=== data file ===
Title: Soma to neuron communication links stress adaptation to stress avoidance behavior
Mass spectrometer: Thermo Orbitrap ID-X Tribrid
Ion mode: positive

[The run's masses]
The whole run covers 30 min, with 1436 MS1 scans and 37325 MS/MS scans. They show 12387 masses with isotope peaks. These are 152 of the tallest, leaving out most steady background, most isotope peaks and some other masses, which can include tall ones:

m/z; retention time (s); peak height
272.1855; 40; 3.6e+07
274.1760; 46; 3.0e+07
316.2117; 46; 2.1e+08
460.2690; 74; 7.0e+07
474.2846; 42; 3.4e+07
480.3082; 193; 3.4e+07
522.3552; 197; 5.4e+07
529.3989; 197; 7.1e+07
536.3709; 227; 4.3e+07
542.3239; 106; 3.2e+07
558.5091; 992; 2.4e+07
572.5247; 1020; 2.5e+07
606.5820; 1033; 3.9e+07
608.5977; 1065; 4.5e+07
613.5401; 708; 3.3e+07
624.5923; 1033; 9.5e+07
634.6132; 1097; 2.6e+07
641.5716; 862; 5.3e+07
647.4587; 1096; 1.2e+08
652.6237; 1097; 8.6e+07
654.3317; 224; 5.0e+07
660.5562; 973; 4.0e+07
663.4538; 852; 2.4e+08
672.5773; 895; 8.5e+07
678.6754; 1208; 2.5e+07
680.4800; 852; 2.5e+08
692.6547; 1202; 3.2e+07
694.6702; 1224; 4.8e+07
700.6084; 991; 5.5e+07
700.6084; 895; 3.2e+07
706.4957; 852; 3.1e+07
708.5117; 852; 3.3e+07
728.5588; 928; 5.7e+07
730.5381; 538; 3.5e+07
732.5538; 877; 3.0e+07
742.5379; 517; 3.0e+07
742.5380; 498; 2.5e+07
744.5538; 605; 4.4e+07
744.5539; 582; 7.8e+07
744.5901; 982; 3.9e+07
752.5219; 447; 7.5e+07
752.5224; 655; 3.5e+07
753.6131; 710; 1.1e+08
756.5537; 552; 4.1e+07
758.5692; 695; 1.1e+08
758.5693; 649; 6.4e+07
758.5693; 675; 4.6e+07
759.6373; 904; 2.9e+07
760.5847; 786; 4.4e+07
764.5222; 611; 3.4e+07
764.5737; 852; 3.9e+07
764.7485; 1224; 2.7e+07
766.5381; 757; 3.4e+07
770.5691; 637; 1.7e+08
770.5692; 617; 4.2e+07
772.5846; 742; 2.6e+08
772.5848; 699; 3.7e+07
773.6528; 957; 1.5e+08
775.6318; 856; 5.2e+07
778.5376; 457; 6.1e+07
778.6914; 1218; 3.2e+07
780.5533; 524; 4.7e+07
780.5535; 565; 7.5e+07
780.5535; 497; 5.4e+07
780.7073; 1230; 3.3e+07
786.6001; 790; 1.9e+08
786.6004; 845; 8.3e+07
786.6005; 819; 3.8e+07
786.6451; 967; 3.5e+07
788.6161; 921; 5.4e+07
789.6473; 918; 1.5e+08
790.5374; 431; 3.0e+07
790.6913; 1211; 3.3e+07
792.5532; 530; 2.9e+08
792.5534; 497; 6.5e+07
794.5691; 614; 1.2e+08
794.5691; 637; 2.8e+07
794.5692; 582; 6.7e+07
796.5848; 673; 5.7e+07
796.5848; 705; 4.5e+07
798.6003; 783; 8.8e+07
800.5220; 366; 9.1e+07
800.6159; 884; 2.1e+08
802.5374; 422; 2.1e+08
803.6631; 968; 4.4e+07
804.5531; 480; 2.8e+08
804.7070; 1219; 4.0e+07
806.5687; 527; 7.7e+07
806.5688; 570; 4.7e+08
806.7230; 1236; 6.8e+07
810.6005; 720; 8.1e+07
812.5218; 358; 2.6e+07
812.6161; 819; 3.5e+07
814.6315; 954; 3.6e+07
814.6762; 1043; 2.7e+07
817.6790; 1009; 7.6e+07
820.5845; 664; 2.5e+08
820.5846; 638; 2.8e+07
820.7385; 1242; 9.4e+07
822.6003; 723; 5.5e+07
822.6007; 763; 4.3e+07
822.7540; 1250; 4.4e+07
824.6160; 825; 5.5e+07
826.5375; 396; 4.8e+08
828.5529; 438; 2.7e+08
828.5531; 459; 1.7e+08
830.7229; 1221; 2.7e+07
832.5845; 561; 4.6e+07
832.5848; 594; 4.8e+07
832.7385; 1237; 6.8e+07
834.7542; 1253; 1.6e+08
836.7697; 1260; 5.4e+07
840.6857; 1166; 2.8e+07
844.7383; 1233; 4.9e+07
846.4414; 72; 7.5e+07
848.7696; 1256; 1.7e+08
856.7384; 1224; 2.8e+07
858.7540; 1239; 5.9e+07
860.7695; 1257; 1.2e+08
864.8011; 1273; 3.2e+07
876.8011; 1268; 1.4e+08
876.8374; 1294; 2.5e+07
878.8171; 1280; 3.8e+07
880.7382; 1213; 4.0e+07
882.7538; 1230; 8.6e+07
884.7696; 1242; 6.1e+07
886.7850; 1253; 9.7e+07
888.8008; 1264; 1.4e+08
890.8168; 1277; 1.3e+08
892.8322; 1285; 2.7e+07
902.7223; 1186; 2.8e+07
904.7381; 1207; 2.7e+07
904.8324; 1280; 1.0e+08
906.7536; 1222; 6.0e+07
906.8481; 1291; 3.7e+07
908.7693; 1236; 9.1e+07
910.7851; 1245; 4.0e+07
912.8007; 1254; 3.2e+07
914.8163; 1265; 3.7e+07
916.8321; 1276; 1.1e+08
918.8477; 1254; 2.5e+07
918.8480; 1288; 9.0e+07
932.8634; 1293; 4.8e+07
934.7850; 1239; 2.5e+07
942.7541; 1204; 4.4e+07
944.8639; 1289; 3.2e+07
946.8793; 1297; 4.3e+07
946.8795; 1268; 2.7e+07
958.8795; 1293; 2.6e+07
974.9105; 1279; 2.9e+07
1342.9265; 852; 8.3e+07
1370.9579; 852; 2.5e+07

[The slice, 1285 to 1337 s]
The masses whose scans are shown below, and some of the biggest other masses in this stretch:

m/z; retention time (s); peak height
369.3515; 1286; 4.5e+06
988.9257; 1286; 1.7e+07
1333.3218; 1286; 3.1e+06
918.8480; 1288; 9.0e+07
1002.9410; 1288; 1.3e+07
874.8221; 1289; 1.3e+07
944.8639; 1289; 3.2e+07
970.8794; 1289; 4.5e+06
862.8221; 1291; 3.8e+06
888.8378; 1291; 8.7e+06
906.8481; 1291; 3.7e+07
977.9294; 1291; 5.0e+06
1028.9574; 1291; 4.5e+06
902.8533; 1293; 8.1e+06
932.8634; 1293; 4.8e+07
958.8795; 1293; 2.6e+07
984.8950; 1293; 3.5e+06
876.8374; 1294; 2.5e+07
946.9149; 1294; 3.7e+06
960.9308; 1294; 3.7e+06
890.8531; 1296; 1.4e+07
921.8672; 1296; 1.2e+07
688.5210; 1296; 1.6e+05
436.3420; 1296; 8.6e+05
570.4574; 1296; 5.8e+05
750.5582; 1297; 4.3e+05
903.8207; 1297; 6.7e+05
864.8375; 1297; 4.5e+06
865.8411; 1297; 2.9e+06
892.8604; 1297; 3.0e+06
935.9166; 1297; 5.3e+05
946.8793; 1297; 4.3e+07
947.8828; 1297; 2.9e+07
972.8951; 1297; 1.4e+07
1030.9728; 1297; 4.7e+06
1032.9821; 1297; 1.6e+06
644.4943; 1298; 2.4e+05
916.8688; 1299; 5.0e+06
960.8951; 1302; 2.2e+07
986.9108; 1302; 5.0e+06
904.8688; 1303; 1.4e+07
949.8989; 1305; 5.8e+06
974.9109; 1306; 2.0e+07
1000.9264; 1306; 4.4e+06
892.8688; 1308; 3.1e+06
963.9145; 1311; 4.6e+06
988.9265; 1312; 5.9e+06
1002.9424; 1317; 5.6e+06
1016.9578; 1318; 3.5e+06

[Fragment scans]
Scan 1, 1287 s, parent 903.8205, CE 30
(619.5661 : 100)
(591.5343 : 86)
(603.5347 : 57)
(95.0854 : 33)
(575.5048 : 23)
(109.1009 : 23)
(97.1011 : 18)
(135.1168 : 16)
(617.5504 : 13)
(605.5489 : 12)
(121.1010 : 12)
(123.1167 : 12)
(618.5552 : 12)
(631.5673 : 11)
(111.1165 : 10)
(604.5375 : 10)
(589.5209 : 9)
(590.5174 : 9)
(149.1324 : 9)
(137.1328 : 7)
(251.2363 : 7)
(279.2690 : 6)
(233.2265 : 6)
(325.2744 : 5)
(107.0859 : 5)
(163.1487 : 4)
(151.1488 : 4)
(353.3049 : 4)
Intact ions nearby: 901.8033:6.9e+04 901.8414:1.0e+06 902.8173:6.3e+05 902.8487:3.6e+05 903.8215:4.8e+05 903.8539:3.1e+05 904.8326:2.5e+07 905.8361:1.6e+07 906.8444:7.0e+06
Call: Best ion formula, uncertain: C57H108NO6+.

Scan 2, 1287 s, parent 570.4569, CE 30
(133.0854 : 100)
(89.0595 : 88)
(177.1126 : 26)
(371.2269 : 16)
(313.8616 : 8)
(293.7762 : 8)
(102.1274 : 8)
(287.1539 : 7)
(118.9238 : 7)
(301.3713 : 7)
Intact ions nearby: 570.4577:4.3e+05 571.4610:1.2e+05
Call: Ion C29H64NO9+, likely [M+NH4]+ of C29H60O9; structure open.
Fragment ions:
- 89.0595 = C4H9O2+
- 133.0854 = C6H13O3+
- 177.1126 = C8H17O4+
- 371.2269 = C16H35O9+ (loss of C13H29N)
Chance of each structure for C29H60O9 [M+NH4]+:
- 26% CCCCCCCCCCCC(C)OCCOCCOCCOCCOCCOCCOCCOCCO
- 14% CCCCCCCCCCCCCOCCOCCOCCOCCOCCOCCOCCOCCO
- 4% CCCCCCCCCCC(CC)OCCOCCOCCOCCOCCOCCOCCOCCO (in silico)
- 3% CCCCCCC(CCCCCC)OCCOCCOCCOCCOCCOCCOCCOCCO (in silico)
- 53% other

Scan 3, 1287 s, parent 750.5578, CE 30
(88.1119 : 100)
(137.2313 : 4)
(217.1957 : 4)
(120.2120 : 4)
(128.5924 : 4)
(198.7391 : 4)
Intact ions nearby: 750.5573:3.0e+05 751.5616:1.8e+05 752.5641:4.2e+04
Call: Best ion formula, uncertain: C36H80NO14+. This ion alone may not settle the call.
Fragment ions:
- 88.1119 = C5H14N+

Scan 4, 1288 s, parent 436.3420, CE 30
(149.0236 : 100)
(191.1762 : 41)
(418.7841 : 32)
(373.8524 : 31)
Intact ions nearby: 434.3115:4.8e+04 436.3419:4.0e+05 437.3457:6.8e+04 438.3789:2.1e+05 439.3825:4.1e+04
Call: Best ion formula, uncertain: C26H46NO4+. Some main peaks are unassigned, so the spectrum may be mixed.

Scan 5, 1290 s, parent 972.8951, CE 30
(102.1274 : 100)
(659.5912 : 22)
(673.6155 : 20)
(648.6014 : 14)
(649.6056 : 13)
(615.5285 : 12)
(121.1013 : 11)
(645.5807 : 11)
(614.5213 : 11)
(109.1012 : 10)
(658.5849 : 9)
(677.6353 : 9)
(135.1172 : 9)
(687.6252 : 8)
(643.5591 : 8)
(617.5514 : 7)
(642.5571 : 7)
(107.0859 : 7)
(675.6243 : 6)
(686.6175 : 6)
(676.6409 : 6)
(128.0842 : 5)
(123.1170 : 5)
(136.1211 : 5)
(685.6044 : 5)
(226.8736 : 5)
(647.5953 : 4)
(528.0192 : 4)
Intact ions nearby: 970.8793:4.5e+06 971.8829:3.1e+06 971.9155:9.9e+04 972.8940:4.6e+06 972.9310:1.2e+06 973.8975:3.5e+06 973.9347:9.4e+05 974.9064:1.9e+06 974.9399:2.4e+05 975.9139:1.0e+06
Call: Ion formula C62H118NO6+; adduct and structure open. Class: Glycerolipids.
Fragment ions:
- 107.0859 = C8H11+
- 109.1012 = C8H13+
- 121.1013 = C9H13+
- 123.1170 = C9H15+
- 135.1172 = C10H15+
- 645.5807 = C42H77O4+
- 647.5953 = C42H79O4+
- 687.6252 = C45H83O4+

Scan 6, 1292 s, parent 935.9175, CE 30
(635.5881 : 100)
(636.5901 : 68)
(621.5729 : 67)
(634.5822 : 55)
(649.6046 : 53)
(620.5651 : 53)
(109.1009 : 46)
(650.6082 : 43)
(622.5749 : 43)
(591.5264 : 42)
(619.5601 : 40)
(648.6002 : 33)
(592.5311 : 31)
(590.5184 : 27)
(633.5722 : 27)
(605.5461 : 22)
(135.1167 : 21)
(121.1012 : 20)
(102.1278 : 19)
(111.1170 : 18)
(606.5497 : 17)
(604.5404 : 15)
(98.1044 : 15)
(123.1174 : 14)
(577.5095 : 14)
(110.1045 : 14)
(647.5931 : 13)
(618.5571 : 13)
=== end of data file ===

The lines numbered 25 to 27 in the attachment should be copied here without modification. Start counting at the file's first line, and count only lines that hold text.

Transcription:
647.4587; 1096; 1.2e+08
652.6237; 1097; 8.6e+07
654.3317; 224; 5.0e+07